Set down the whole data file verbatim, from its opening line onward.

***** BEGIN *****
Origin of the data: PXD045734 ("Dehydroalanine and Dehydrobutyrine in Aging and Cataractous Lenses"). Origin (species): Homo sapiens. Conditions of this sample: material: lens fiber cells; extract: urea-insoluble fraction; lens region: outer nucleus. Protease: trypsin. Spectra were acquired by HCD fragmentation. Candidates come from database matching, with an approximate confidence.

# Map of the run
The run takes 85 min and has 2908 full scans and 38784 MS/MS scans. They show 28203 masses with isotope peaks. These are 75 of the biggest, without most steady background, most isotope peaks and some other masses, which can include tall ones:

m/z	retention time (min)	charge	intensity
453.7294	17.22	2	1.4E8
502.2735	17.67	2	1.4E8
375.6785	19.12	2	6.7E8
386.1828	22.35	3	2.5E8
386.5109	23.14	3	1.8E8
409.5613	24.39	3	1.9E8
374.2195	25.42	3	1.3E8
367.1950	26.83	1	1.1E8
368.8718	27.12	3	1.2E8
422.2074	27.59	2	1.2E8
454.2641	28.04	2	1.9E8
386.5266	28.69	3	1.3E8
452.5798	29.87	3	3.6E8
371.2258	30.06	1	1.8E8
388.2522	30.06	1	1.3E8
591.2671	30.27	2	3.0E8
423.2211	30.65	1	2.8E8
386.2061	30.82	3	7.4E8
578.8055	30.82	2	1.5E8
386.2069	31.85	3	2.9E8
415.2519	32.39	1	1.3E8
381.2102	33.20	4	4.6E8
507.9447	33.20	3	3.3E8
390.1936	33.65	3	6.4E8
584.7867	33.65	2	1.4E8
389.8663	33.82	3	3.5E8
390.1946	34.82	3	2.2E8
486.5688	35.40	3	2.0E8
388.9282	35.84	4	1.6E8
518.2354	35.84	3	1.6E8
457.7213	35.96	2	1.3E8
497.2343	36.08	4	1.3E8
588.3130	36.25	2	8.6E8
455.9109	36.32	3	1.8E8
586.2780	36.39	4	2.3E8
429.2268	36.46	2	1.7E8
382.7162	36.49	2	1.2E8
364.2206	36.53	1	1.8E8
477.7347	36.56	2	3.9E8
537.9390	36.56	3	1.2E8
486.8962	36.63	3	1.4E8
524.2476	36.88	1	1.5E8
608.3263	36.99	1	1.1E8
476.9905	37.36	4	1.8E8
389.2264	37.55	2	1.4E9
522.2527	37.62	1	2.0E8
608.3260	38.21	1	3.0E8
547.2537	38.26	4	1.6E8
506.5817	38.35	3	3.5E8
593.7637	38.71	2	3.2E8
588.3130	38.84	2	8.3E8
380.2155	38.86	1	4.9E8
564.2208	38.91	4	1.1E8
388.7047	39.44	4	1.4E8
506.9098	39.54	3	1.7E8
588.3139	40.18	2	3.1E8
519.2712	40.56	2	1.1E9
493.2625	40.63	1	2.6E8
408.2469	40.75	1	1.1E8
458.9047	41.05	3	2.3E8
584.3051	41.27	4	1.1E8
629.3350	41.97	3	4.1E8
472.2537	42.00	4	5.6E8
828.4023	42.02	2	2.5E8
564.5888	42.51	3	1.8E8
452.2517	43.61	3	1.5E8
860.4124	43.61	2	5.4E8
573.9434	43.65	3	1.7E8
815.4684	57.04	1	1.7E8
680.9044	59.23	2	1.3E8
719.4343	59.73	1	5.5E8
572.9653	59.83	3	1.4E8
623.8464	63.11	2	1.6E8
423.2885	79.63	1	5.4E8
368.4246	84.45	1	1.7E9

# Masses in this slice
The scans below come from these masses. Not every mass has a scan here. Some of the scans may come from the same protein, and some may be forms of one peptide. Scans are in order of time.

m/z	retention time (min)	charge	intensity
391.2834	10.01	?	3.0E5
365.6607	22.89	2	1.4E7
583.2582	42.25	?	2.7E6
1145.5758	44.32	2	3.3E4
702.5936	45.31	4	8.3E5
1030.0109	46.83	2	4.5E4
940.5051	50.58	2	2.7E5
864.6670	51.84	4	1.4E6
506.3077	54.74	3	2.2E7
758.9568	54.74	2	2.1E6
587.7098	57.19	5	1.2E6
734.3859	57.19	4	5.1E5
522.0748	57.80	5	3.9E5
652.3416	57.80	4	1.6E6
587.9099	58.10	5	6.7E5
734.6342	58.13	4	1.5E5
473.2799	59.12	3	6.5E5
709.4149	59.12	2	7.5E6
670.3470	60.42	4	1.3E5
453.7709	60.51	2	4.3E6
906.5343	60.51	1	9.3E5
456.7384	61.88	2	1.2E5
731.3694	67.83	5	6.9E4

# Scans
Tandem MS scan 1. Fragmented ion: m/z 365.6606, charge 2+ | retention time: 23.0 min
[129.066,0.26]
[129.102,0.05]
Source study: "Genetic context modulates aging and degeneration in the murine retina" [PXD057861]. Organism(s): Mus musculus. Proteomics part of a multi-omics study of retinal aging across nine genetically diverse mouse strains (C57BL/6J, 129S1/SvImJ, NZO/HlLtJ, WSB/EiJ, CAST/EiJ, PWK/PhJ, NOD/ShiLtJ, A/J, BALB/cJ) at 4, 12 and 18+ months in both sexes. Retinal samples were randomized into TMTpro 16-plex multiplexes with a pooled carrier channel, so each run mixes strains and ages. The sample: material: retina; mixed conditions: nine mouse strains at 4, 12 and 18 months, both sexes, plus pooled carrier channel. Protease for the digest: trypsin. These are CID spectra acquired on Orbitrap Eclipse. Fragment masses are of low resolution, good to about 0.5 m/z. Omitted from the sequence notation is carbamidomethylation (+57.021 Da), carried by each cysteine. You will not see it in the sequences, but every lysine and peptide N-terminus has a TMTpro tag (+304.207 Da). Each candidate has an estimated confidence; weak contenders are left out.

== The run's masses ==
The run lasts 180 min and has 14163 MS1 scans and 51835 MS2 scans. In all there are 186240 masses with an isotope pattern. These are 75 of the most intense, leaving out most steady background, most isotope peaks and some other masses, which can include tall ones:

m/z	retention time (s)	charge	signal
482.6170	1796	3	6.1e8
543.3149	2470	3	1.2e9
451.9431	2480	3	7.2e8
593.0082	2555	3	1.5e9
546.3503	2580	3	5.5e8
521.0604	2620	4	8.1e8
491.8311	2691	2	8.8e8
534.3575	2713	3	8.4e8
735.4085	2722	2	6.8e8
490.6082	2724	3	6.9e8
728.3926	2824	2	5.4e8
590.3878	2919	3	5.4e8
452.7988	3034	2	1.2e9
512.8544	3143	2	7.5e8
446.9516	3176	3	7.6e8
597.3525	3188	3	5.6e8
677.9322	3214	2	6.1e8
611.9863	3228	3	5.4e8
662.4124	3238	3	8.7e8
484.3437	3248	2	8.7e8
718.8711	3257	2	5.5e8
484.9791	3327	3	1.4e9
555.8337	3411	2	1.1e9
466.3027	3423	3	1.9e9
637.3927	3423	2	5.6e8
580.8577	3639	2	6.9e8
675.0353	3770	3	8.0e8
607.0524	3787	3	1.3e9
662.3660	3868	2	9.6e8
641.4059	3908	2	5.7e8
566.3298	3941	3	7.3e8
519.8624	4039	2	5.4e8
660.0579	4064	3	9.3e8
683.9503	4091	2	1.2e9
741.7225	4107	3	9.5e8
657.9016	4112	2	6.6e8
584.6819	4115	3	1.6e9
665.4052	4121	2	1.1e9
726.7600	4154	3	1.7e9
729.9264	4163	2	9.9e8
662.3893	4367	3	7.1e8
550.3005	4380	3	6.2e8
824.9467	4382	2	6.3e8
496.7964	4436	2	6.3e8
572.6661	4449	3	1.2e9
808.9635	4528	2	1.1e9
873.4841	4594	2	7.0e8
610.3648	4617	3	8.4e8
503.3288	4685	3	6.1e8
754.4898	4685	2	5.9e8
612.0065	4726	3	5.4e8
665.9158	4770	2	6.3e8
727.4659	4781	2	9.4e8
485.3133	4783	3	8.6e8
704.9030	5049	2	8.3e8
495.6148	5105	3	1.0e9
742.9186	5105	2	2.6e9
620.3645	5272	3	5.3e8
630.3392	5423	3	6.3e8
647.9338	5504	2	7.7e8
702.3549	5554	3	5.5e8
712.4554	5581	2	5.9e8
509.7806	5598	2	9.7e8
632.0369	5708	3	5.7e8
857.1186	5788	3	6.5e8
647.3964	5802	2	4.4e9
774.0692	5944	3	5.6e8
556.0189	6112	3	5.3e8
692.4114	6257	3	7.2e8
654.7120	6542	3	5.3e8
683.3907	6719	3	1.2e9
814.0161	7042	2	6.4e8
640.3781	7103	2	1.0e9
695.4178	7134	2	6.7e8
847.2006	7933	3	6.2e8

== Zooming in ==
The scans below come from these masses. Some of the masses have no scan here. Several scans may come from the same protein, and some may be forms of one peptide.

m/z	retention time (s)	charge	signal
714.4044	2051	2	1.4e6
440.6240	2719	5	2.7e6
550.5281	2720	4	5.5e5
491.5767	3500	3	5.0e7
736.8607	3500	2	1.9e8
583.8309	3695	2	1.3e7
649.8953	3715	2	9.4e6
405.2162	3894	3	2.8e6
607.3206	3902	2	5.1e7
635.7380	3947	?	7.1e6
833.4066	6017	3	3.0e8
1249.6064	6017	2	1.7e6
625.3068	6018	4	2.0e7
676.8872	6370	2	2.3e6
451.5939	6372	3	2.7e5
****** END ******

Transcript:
Origin of the data: PXD045734 ("Dehydroalanine and Dehydrobutyrine in Aging and Cataractous Lenses"). Origin (species): Homo sapiens. Conditions of this sample: material: lens fiber cells; extract: urea-insoluble fraction; lens region: outer nucleus. Protease: trypsin. Spectra were acquired by HCD fragmentation. Candidates come from database matching, with an approximate confidence.

# Map of the run
The run takes 85 min and has 2908 full scans and 38784 MS/MS scans. They show 28203 masses with isotope peaks. These are 75 of the biggest, without most steady background, most isotope peaks and some other masses, which can include tall ones:

m/z	retention time (min)	charge	intensity
453.7294	17.22	2	1.4E8
502.2735	17.67	2	1.4E8
375.6785	19.12	2	6.7E8
386.1828	22.35	3	2.5E8
386.5109	23.14	3	1.8E8
409.5613	24.39	3	1.9E8
374.2195	25.42	3	1.3E8
367.1950	26.83	1	1.1E8
368.8718	27.12	3	1.2E8
422.2074	27.59	2	1.2E8
454.2641	28.04	2	1.9E8
386.5266	28.69	3	1.3E8
452.5798	29.87	3	3.6E8
371.2258	30.06	1	1.8E8
388.2522	30.06	1	1.3E8
591.2671	30.27	2	3.0E8
423.2211	30.65	1	2.8E8
386.2061	30.82	3	7.4E8
578.8055	30.82	2	1.5E8
386.2069	31.85	3	2.9E8
415.2519	32.39	1	1.3E8
381.2102	33.20	4	4.6E8
507.9447	33.20	3	3.3E8
390.1936	33.65	3	6.4E8
584.7867	33.65	2	1.4E8
389.8663	33.82	3	3.5E8
390.1946	34.82	3	2.2E8
486.5688	35.40	3	2.0E8
388.9282	35.84	4	1.6E8
518.2354	35.84	3	1.6E8
457.7213	35.96	2	1.3E8
497.2343	36.08	4	1.3E8
588.3130	36.25	2	8.6E8
455.9109	36.32	3	1.8E8
586.2780	36.39	4	2.3E8
429.2268	36.46	2	1.7E8
382.7162	36.49	2	1.2E8
364.2206	36.53	1	1.8E8
477.7347	36.56	2	3.9E8
537.9390	36.56	3	1.2E8
486.8962	36.63	3	1.4E8
524.2476	36.88	1	1.5E8
608.3263	36.99	1	1.1E8
476.9905	37.36	4	1.8E8
389.2264	37.55	2	1.4E9
522.2527	37.62	1	2.0E8
608.3260	38.21	1	3.0E8
547.2537	38.26	4	1.6E8
506.5817	38.35	3	3.5E8
593.7637	38.71	2	3.2E8
588.3130	38.84	2	8.3E8
380.2155	38.86	1	4.9E8
564.2208	38.91	4	1.1E8
388.7047	39.44	4	1.4E8
506.9098	39.54	3	1.7E8
588.3139	40.18	2	3.1E8
519.2712	40.56	2	1.1E9
493.2625	40.63	1	2.6E8
408.2469	40.75	1	1.1E8
458.9047	41.05	3	2.3E8
584.3051	41.27	4	1.1E8
629.3350	41.97	3	4.1E8
472.2537	42.00	4	5.6E8
828.4023	42.02	2	2.5E8
564.5888	42.51	3	1.8E8
452.2517	43.61	3	1.5E8
860.4124	43.61	2	5.4E8
573.9434	43.65	3	1.7E8
815.4684	57.04	1	1.7E8
680.9044	59.23	2	1.3E8
719.4343	59.73	1	5.5E8
572.9653	59.83	3	1.4E8
623.8464	63.11	2	1.6E8
423.2885	79.63	1	5.4E8
368.4246	84.45	1	1.7E9

# Masses in this slice
The scans below come from these masses. Not every mass has a scan here. Some of the scans may come from the same protein, and some may be forms of one peptide. Scans are in order of time.

m/z	retention time (min)	charge	intensity
391.2834	10.01	?	3.0E5
365.6607	22.89	2	1.4E7
583.2582	42.25	?	2.7E6
1145.5758	44.32	2	3.3E4
702.5936	45.31	4	8.3E5
1030.0109	46.83	2	4.5E4
940.5051	50.58	2	2.7E5
864.6670	51.84	4	1.4E6
506.3077	54.74	3	2.2E7
758.9568	54.74	2	2.1E6
587.7098	57.19	5	1.2E6
734.3859	57.19	4	5.1E5
522.0748	57.80	5	3.9E5
652.3416	57.80	4	1.6E6
587.9099	58.10	5	6.7E5
734.6342	58.13	4	1.5E5
473.2799	59.12	3	6.5E5
709.4149	59.12	2	7.5E6
670.3470	60.42	4	1.3E5
453.7709	60.51	2	4.3E6
906.5343	60.51	1	9.3E5
456.7384	61.88	2	1.2E5
731.3694	67.83	5	6.9E4

# Scans
Tandem MS scan 1. Fragmented ion: m/z 365.6606, charge 2+ | retention time: 23.0 min
[129.066,0.26]
[129.102,0.05]
Source study: "Genetic context modulates aging and degeneration in the murine retina" [PXD057861]. Organism(s): Mus musculus. Proteomics part of a multi-omics study of retinal aging across nine genetically diverse mouse strains (C57BL/6J, 129S1/SvImJ, NZO/HlLtJ, WSB/EiJ, CAST/EiJ, PWK/PhJ, NOD/ShiLtJ, A/J, BALB/cJ) at 4, 12 and 18+ months in both sexes. Retinal samples were randomized into TMTpro 16-plex multiplexes with a pooled carrier channel, so each run mixes strains and ages. The sample: material: retina; mixed conditions: nine mouse strains at 4, 12 and 18 months, both sexes, plus pooled carrier channel. Protease for the digest: trypsin. These are CID spectra acquired on Orbitrap Eclipse. Fragment masses are of low resolution, good to about 0.5 m/z. Omitted from the sequence notation is carbamidomethylation (+57.021 Da), carried by each cysteine. You will not see it in the sequences, but every lysine and peptide N-terminus has a TMTpro tag (+304.207 Da). Each candidate has an estimated confidence; weak contenders are left out.

== The run's masses ==
The run lasts 180 min and has 14163 MS1 scans and 51835 MS2 scans. In all there are 186240 masses with an isotope pattern. These are 75 of the most intense, leaving out most steady background, most isotope peaks and some other masses, which can include tall ones:

m/z	retention time (s)	charge	signal
482.6170	1796	3	6.1e8
543.3149	2470	3	1.2e9
451.9431	2480	3	7.2e8
593.0082	2555	3	1.5e9
546.3503	2580	3	5.5e8
521.0604	2620	4	8.1e8
491.8311	2691	2	8.8e8
534.3575	2713	3	8.4e8
735.4085	2722	2	6.8e8
490.6082	2724	3	6.9e8
728.3926	2824	2	5.4e8
590.3878	2919	3	5.4e8
452.7988	3034	2	1.2e9
512.8544	3143	2	7.5e8
446.9516	3176	3	7.6e8
597.3525	3188	3	5.6e8
677.9322	3214	2	6.1e8
611.9863	3228	3	5.4e8
662.4124	3238	3	8.7e8
484.3437	3248	2	8.7e8
718.8711	3257	2	5.5e8
484.9791	3327	3	1.4e9
555.8337	3411	2	1.1e9
466.3027	3423	3	1.9e9
637.3927	3423	2	5.6e8
580.8577	3639	2	6.9e8
675.0353	3770	3	8.0e8
607.0524	3787	3	1.3e9
662.3660	3868	2	9.6e8
641.4059	3908	2	5.7e8
566.3298	3941	3	7.3e8
519.8624	4039	2	5.4e8
660.0579	4064	3	9.3e8
683.9503	4091	2	1.2e9
741.7225	4107	3	9.5e8
657.9016	4112	2	6.6e8
584.6819	4115	3	1.6e9
665.4052	4121	2	1.1e9
726.7600	4154	3	1.7e9
729.9264	4163	2	9.9e8
662.3893	4367	3	7.1e8
550.3005	4380	3	6.2e8
824.9467	4382	2	6.3e8
496.7964	4436	2	6.3e8
572.6661	4449	3	1.2e9
808.9635	4528	2	1.1e9
873.4841	4594	2	7.0e8
610.3648	4617	3	8.4e8
503.3288	4685	3	6.1e8
754.4898	4685	2	5.9e8
612.0065	4726	3	5.4e8
665.9158	4770	2	6.3e8
727.4659	4781	2	9.4e8
485.3133	4783	3	8.6e8
704.9030	5049	2	8.3e8
495.6148	5105	3	1.0e9
742.9186	5105	2	2.6e9
620.3645	5272	3	5.3e8
630.3392	5423	3	6.3e8
647.9338	5504	2	7.7e8
702.3549	5554	3	5.5e8
712.4554	5581	2	5.9e8
509.7806	5598	2	9.7e8
632.0369	5708	3	5.7e8
857.1186	5788	3	6.5e8
647.3964	5802	2	4.4e9
774.0692	5944	3	5.6e8
556.0189	6112	3	5.3e8
692.4114	6257	3	7.2e8
654.7120	6542	3	5.3e8
683.3907	6719	3	1.2e9
814.0161	7042	2	6.4e8
640.3781	7103	2	1.0e9
695.4178	7134	2	6.7e8
847.2006	7933	3	6.2e8

== Zooming in ==
The scans below come from these masses. Some of the masses have no scan here. Several scans may come from the same protein, and some may be forms of one peptide.

m/z	retention time (s)	charge	signal
714.4044	2051	2	1.4e6
440.6240	2719	5	2.7e6
550.5281	2720	4	5.5e5
491.5767	3500	3	5.0e7
736.8607	3500	2	1.9e8
583.8309	3695	2	1.3e7
649.8953	3715	2	9.4e6
405.2162	3894	3	2.8e6
607.3206	3902	2	5.1e7
635.7380	3947	?	7.1e6
833.4066	6017	3	3.0e8
1249.6064	6017	2	1.7e6
625.3068	6018	4	2.0e7
676.8872	6370	2	2.3e6
451.5939	6372	3	2.7e5